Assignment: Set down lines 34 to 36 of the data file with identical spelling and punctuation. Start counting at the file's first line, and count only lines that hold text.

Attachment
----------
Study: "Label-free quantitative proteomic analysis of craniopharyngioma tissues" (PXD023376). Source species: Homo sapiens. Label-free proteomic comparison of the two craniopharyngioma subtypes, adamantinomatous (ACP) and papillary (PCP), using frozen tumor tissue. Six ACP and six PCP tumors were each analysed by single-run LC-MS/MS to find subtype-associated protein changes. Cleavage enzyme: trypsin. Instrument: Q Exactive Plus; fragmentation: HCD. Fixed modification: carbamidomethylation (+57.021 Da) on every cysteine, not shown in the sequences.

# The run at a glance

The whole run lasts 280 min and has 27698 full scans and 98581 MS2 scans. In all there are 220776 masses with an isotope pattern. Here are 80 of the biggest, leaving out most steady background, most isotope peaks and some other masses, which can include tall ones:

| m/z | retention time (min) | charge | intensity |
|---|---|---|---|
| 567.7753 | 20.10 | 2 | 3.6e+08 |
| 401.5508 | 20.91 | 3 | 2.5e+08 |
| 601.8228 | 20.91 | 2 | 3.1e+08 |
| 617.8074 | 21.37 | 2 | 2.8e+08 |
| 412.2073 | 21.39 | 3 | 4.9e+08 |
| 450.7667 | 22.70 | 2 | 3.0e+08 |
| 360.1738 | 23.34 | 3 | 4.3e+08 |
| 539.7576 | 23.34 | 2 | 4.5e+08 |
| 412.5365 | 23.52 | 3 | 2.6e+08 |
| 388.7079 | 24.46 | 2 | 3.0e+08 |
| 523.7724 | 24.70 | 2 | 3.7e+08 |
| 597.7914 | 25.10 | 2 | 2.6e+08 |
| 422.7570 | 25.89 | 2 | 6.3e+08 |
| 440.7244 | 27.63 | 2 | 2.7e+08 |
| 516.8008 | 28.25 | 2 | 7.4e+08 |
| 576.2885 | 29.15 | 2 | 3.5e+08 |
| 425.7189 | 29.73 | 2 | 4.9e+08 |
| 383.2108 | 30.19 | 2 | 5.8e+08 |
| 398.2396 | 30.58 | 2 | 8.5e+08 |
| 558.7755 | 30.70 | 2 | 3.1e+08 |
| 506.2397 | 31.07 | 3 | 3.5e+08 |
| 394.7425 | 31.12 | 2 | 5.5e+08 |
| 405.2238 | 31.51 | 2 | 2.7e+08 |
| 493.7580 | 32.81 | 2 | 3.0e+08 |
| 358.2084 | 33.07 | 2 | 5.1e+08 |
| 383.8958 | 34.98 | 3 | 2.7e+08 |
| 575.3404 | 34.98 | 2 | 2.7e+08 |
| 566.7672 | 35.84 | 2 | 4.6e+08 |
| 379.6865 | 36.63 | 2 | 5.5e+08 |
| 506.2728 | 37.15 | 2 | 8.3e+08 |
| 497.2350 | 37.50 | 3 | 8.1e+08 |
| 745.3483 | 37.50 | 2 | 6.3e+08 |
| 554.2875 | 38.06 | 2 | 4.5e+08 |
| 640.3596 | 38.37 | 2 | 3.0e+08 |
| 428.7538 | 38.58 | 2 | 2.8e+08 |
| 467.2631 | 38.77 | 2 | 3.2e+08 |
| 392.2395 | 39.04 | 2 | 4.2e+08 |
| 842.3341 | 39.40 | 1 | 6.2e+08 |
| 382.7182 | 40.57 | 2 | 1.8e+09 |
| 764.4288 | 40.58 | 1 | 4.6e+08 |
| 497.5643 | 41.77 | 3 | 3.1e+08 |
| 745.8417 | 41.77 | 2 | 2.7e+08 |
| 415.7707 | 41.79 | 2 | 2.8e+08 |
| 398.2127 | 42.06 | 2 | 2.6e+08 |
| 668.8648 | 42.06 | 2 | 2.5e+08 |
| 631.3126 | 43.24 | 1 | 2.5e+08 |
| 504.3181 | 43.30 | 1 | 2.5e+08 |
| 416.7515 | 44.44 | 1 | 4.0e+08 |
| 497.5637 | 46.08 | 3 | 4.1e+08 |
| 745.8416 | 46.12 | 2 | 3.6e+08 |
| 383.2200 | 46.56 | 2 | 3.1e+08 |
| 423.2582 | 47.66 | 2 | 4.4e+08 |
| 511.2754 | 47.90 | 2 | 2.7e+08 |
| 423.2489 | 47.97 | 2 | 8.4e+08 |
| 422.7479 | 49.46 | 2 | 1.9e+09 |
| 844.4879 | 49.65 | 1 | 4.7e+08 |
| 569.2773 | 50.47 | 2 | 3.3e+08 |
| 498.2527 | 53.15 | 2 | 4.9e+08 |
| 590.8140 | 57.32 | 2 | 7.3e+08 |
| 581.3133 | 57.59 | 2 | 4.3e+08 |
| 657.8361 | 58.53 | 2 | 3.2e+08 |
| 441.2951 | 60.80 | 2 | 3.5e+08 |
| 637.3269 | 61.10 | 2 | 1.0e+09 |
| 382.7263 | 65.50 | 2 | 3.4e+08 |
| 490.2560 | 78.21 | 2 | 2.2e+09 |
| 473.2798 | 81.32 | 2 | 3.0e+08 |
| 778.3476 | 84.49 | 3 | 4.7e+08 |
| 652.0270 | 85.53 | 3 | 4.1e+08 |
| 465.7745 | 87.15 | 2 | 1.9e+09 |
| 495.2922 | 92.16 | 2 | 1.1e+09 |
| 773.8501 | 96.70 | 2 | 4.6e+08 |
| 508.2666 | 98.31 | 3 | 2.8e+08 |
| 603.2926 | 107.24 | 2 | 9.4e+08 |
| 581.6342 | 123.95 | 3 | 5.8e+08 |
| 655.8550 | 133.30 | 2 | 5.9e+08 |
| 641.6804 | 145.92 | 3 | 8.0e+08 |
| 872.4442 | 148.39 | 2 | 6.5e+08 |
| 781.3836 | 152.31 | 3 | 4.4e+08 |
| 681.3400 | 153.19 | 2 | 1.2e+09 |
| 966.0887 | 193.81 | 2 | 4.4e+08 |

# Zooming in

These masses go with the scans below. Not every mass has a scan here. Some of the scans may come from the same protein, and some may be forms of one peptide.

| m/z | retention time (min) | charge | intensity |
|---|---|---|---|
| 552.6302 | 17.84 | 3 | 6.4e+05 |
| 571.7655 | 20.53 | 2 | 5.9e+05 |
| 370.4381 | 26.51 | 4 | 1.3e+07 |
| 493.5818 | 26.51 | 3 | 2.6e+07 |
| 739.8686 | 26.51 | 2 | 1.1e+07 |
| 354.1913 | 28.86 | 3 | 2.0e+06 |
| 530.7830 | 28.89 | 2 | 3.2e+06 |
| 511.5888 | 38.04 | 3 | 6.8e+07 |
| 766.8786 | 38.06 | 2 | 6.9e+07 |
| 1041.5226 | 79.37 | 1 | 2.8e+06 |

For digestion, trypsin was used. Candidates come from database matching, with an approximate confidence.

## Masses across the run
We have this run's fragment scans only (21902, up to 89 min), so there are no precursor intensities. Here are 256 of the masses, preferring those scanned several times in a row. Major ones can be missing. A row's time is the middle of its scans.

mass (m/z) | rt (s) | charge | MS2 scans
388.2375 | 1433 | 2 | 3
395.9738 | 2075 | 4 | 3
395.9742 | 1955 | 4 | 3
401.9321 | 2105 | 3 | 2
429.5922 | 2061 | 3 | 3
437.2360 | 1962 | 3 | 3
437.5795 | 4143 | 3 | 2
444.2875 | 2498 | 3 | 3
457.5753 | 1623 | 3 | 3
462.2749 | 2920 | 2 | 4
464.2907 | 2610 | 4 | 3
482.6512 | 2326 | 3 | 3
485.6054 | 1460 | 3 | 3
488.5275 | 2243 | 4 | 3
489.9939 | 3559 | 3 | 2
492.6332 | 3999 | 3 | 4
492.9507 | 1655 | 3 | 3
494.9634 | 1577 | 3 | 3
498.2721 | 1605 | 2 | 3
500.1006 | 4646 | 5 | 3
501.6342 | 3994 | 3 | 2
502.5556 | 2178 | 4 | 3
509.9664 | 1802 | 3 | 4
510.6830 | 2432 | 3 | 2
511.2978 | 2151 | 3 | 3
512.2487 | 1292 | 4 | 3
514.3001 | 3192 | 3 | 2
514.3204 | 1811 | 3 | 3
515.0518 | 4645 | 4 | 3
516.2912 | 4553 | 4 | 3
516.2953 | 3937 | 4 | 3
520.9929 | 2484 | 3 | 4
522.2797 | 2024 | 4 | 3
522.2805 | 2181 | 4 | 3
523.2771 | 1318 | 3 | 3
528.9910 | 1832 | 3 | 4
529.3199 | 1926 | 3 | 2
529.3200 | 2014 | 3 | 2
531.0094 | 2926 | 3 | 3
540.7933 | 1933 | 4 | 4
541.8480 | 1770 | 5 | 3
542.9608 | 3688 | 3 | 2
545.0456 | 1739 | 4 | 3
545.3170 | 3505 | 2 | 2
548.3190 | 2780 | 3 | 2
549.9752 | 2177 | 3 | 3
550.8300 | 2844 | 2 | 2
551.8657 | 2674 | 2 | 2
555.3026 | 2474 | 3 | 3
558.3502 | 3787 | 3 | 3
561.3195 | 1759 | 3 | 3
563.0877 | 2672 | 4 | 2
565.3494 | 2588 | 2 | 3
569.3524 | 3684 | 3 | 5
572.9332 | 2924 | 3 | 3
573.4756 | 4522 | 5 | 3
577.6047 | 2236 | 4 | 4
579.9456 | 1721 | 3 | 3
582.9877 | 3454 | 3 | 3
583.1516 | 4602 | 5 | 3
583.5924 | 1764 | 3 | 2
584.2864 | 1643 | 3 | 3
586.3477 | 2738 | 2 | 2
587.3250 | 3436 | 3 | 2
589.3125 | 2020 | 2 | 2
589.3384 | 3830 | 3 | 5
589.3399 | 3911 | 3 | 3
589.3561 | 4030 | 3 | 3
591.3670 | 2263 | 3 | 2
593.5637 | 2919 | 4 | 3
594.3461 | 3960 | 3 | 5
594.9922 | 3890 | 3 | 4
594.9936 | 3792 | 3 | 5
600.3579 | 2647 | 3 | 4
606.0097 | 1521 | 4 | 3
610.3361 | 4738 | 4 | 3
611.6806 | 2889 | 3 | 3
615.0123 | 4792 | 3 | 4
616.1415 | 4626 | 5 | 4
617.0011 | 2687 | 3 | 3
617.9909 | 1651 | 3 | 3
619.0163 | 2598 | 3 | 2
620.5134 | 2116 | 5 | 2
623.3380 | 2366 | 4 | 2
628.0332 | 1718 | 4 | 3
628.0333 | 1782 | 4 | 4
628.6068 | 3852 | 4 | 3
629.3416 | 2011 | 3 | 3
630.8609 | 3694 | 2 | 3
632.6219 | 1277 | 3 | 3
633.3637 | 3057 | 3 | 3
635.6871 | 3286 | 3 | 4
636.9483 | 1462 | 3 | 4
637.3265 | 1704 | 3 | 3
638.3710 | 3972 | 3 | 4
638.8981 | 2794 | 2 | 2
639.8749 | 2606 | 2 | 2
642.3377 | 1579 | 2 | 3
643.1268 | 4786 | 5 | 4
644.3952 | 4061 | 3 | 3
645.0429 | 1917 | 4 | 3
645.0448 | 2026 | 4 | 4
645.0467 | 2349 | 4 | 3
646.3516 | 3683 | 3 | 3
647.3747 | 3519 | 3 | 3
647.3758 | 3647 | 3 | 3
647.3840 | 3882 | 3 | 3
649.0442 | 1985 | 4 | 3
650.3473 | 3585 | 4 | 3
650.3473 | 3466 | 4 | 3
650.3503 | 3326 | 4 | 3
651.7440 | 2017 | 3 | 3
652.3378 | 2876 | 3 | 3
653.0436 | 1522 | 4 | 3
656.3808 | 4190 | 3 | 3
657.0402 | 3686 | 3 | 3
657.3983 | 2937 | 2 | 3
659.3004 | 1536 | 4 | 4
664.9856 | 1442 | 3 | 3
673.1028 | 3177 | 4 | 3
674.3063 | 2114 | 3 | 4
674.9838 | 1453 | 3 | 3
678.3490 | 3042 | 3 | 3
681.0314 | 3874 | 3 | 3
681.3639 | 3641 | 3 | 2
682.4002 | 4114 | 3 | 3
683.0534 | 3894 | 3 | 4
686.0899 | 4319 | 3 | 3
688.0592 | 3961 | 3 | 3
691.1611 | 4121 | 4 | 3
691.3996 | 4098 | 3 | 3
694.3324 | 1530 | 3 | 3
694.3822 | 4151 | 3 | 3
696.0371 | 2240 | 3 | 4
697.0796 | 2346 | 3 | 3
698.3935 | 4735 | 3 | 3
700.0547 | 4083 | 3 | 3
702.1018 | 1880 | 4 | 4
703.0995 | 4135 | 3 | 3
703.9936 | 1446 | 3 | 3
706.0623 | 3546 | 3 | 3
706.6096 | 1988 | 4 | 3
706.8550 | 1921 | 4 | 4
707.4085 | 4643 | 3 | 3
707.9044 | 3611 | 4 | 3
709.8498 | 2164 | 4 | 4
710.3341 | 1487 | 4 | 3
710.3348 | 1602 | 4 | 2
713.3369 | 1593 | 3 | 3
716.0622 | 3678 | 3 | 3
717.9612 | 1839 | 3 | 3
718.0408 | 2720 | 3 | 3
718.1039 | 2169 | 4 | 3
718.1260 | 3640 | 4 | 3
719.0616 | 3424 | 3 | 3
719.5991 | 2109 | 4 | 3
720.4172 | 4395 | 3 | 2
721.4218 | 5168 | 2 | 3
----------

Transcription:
| 379.6865 | 36.63 | 2 | 5.5e+08 |
| 506.2728 | 37.15 | 2 | 8.3e+08 |
| 497.2350 | 37.50 | 3 | 8.1e+08 |